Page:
For generations, one issue has united countries across the Muslim world: Palestinian Liberation. But as Saudi Arabia, Israel and the US find a shared priority in battling Iran, the Gulf is losing interest – and Palestinians are left out the in the cold, with nowhere to turn but Tehran.
Southeast Asia accounts for less than 3% of the world’s land mass but 25% of the global trade in wildlife. It’s a supplier, consumer and transit hub for the booming black market, where endangered animals are illegally caught, sold, eaten and shipped to customers around the world. So how do we bring this destructive trade to an end? Read the full report on Inside Over >
As the coronavirus crisis spreads further afield and claims casualties all over the world, many are asking what lessons we can learn from yet another case of deadly zoonotic disease. This could be exactly the conversation that conservationists working to stop wildlife trafficking need.
When I first came to Phnom Penh earlier this year, I interviewed a really fantastic social enterprise called ARC Hub PNH for an article I was writing about prosthetic limb production in Cambodia and Laos.
During the Secret War that ran concurrently to the Vietnam War, the Americans (illegally) dropped more bombs here than had ever been dropped anywhere before, and the Khmer Rouge continued to carpet Cambodia in landmines until the ’90s. The upshot of this is that, every year, people lose limbs to UXOs all over Laos and Cambodia – and since these are some of the poorest people on the planet, their chances of getting hold of an artificial limb are pretty remote. Continue reading →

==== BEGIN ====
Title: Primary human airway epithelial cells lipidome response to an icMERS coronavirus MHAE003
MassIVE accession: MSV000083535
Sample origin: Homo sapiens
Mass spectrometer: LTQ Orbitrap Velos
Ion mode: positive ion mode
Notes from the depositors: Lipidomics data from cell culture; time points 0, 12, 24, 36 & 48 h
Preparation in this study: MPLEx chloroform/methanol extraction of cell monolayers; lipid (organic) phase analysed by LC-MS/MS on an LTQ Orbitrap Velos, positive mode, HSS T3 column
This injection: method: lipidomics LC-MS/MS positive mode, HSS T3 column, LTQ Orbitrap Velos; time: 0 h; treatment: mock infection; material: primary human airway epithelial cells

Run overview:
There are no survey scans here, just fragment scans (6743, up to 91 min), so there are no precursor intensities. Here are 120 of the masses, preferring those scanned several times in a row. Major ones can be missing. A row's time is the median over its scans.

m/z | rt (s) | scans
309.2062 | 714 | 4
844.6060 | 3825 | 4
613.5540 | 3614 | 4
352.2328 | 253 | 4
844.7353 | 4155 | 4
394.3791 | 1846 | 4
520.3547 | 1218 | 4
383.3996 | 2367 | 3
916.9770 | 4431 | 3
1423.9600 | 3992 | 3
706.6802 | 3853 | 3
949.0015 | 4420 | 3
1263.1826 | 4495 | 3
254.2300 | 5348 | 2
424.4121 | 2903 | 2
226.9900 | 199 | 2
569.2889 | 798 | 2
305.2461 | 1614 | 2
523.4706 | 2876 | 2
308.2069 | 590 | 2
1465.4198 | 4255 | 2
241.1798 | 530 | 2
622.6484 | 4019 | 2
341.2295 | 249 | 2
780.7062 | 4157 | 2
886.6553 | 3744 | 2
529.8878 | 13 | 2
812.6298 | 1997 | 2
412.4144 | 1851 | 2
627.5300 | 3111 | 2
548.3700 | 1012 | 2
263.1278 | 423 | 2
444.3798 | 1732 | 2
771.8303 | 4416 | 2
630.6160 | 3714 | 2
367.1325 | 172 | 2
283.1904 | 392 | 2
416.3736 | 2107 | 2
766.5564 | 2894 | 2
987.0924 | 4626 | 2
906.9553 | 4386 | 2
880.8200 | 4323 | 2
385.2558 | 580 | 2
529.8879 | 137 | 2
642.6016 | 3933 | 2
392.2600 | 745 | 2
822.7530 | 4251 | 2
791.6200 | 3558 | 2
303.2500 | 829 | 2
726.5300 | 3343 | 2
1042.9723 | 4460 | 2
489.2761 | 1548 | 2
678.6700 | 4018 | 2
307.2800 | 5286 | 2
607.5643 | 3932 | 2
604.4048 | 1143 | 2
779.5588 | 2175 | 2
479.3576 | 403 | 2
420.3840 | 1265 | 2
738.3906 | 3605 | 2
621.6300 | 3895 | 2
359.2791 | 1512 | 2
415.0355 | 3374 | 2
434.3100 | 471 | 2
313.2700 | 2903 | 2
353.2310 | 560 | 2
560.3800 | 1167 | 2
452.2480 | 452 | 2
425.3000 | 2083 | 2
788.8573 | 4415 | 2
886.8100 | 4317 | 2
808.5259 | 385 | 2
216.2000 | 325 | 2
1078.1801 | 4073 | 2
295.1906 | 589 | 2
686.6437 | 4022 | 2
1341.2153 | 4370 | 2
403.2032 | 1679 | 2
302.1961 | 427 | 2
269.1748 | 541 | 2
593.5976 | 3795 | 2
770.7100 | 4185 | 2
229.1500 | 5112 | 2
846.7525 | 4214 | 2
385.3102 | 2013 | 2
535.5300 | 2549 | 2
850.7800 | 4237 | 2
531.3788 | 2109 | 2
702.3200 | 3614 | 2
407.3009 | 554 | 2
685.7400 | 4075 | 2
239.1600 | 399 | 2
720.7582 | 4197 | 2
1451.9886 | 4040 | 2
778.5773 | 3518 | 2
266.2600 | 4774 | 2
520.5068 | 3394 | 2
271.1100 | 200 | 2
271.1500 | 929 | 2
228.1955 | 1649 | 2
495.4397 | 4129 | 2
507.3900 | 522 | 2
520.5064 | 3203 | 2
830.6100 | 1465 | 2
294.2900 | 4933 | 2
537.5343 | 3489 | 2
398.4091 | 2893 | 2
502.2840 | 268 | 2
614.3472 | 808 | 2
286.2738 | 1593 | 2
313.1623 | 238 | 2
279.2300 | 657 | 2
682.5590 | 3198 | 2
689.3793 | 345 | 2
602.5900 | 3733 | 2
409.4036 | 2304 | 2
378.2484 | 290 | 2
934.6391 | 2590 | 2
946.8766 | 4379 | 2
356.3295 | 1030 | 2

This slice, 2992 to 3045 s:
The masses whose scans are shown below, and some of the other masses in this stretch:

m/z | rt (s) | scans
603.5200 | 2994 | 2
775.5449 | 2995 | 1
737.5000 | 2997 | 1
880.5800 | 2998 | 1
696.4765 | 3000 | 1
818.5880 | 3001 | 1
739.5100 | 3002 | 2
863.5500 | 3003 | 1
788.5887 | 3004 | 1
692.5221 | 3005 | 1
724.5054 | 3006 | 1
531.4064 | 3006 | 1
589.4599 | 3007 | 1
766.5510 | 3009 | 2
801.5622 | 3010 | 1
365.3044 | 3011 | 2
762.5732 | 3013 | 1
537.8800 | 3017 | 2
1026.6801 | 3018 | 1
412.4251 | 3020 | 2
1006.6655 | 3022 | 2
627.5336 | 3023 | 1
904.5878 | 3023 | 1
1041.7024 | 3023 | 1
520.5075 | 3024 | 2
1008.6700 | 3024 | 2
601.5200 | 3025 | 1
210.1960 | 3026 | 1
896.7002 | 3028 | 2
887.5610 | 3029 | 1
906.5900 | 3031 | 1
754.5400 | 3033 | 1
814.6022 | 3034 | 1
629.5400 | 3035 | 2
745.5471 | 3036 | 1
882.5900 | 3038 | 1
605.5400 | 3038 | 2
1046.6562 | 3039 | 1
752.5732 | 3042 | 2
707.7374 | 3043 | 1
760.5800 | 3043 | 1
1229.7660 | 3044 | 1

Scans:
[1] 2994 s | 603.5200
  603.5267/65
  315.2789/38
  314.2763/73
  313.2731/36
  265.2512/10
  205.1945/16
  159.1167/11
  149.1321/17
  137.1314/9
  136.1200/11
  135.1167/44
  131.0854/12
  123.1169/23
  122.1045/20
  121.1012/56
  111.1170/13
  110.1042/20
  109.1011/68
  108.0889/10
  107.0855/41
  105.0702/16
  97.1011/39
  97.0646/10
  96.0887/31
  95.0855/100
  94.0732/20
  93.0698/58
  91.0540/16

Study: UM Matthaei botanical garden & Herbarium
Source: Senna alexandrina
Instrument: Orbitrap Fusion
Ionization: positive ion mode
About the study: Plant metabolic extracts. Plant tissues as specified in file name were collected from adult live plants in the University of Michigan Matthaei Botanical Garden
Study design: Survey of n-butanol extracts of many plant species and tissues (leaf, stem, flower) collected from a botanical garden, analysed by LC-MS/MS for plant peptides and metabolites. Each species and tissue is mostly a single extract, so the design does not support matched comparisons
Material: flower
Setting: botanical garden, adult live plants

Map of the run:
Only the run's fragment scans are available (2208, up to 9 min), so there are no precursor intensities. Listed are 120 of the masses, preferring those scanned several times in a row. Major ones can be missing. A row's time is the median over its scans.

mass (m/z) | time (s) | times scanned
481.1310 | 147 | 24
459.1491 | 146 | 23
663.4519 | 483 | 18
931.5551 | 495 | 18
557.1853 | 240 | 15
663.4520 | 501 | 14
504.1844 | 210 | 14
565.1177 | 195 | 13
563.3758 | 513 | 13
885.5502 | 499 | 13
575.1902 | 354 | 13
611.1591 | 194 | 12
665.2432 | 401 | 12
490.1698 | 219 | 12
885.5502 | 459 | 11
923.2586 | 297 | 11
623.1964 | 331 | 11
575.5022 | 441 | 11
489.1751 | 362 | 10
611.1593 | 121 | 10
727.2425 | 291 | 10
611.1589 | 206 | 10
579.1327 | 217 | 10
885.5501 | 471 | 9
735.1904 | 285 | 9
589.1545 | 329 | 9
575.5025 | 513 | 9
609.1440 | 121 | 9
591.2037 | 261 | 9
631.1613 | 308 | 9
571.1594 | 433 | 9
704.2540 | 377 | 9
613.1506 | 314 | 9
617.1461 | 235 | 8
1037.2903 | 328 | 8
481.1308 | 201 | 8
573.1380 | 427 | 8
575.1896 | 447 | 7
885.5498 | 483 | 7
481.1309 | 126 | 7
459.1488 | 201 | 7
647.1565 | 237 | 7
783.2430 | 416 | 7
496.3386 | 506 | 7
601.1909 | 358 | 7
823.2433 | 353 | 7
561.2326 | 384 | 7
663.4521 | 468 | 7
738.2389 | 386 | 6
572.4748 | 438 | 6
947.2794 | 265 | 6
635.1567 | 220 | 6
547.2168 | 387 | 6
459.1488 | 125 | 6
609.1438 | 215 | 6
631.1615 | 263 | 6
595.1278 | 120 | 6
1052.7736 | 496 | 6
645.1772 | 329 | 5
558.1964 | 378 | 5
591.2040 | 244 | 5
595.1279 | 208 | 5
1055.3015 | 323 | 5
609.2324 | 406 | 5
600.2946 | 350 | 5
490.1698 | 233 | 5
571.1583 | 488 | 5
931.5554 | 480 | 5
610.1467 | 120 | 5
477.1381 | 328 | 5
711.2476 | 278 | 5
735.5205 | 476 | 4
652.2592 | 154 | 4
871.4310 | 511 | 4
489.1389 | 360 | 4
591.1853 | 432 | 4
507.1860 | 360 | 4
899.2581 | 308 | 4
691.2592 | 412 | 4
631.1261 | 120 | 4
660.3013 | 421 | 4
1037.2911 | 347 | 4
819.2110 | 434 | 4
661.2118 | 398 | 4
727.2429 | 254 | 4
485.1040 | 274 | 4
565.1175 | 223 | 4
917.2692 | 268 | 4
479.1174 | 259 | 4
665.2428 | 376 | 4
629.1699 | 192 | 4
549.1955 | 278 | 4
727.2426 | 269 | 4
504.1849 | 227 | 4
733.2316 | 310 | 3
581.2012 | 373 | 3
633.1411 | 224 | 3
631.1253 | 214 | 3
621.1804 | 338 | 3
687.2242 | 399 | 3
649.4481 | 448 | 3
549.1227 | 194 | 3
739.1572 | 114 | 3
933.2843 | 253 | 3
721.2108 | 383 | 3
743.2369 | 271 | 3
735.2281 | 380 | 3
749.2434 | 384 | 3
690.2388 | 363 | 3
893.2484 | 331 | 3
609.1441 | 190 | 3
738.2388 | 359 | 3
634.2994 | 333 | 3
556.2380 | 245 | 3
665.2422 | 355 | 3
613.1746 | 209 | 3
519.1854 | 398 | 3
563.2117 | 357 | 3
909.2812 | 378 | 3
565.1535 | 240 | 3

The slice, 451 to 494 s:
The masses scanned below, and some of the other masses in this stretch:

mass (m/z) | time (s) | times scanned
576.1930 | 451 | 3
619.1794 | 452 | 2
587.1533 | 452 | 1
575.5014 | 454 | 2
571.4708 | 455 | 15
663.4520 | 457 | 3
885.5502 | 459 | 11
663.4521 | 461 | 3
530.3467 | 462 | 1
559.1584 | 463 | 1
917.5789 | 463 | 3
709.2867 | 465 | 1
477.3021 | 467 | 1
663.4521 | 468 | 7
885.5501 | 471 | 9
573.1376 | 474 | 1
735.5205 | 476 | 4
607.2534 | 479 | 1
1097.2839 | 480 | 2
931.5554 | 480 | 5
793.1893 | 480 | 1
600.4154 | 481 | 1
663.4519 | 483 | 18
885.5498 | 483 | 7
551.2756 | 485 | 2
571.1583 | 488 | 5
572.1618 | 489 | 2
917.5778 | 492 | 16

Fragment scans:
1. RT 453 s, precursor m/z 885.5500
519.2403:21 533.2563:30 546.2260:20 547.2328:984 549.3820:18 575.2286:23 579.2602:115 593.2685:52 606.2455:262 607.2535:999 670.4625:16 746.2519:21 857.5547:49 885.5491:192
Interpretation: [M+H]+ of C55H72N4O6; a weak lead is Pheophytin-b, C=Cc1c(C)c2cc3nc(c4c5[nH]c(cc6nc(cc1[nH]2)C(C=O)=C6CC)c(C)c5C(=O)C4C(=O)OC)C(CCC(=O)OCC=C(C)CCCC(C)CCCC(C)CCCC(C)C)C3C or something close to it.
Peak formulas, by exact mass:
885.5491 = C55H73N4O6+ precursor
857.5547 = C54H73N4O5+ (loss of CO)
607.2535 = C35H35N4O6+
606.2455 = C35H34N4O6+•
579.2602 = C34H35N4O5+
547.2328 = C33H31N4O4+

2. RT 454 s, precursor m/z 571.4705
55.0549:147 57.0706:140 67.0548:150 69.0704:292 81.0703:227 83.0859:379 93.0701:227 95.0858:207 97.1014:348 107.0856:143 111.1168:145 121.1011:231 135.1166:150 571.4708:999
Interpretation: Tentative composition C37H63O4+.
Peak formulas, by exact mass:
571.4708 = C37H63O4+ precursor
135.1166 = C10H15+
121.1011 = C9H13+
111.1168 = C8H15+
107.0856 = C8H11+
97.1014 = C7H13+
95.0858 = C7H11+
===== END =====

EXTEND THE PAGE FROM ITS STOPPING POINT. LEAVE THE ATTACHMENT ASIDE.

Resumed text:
The team, sitting at the top of the table for its group, is performing remarkably well despite formidable hurdles. The war has crippled football in Syria, scattering players across the world, and leaving them with barely a week to meet and train ahead of each match.
But Syrians everywhere are pouring out their support through social media, says Al Husein, and the crisis at home piles on the pressure to make them proud. He hopes that, by doing so, the team will pull the country’s fragmented identity closer together.
“At the end of the day we come from all aspects of Syria. Whether you’re a Christian or a Muslim or any sector of Islam, we’re all one family, we’re playing for one team, one country.
At a tech fair in Lembata, a volcano-sprinkled island near the eastern tip of Flores, Indonesia, 62-year-old subsistence farmer Daprosa and her friends Maria and Yuliana are checking out a water filter. It’s a simple $15 contraption, made of two plastic tanks with a ceramic-and-silver dome connecting them. The top tank is filled with river water and left overnight, with harmful chemicals and parasites removed as it trickles through. These women aren’t the only ones wondering about its success; local officials are interested, too — they want to know whether a giant version could be used to create a centralized water supply for villages.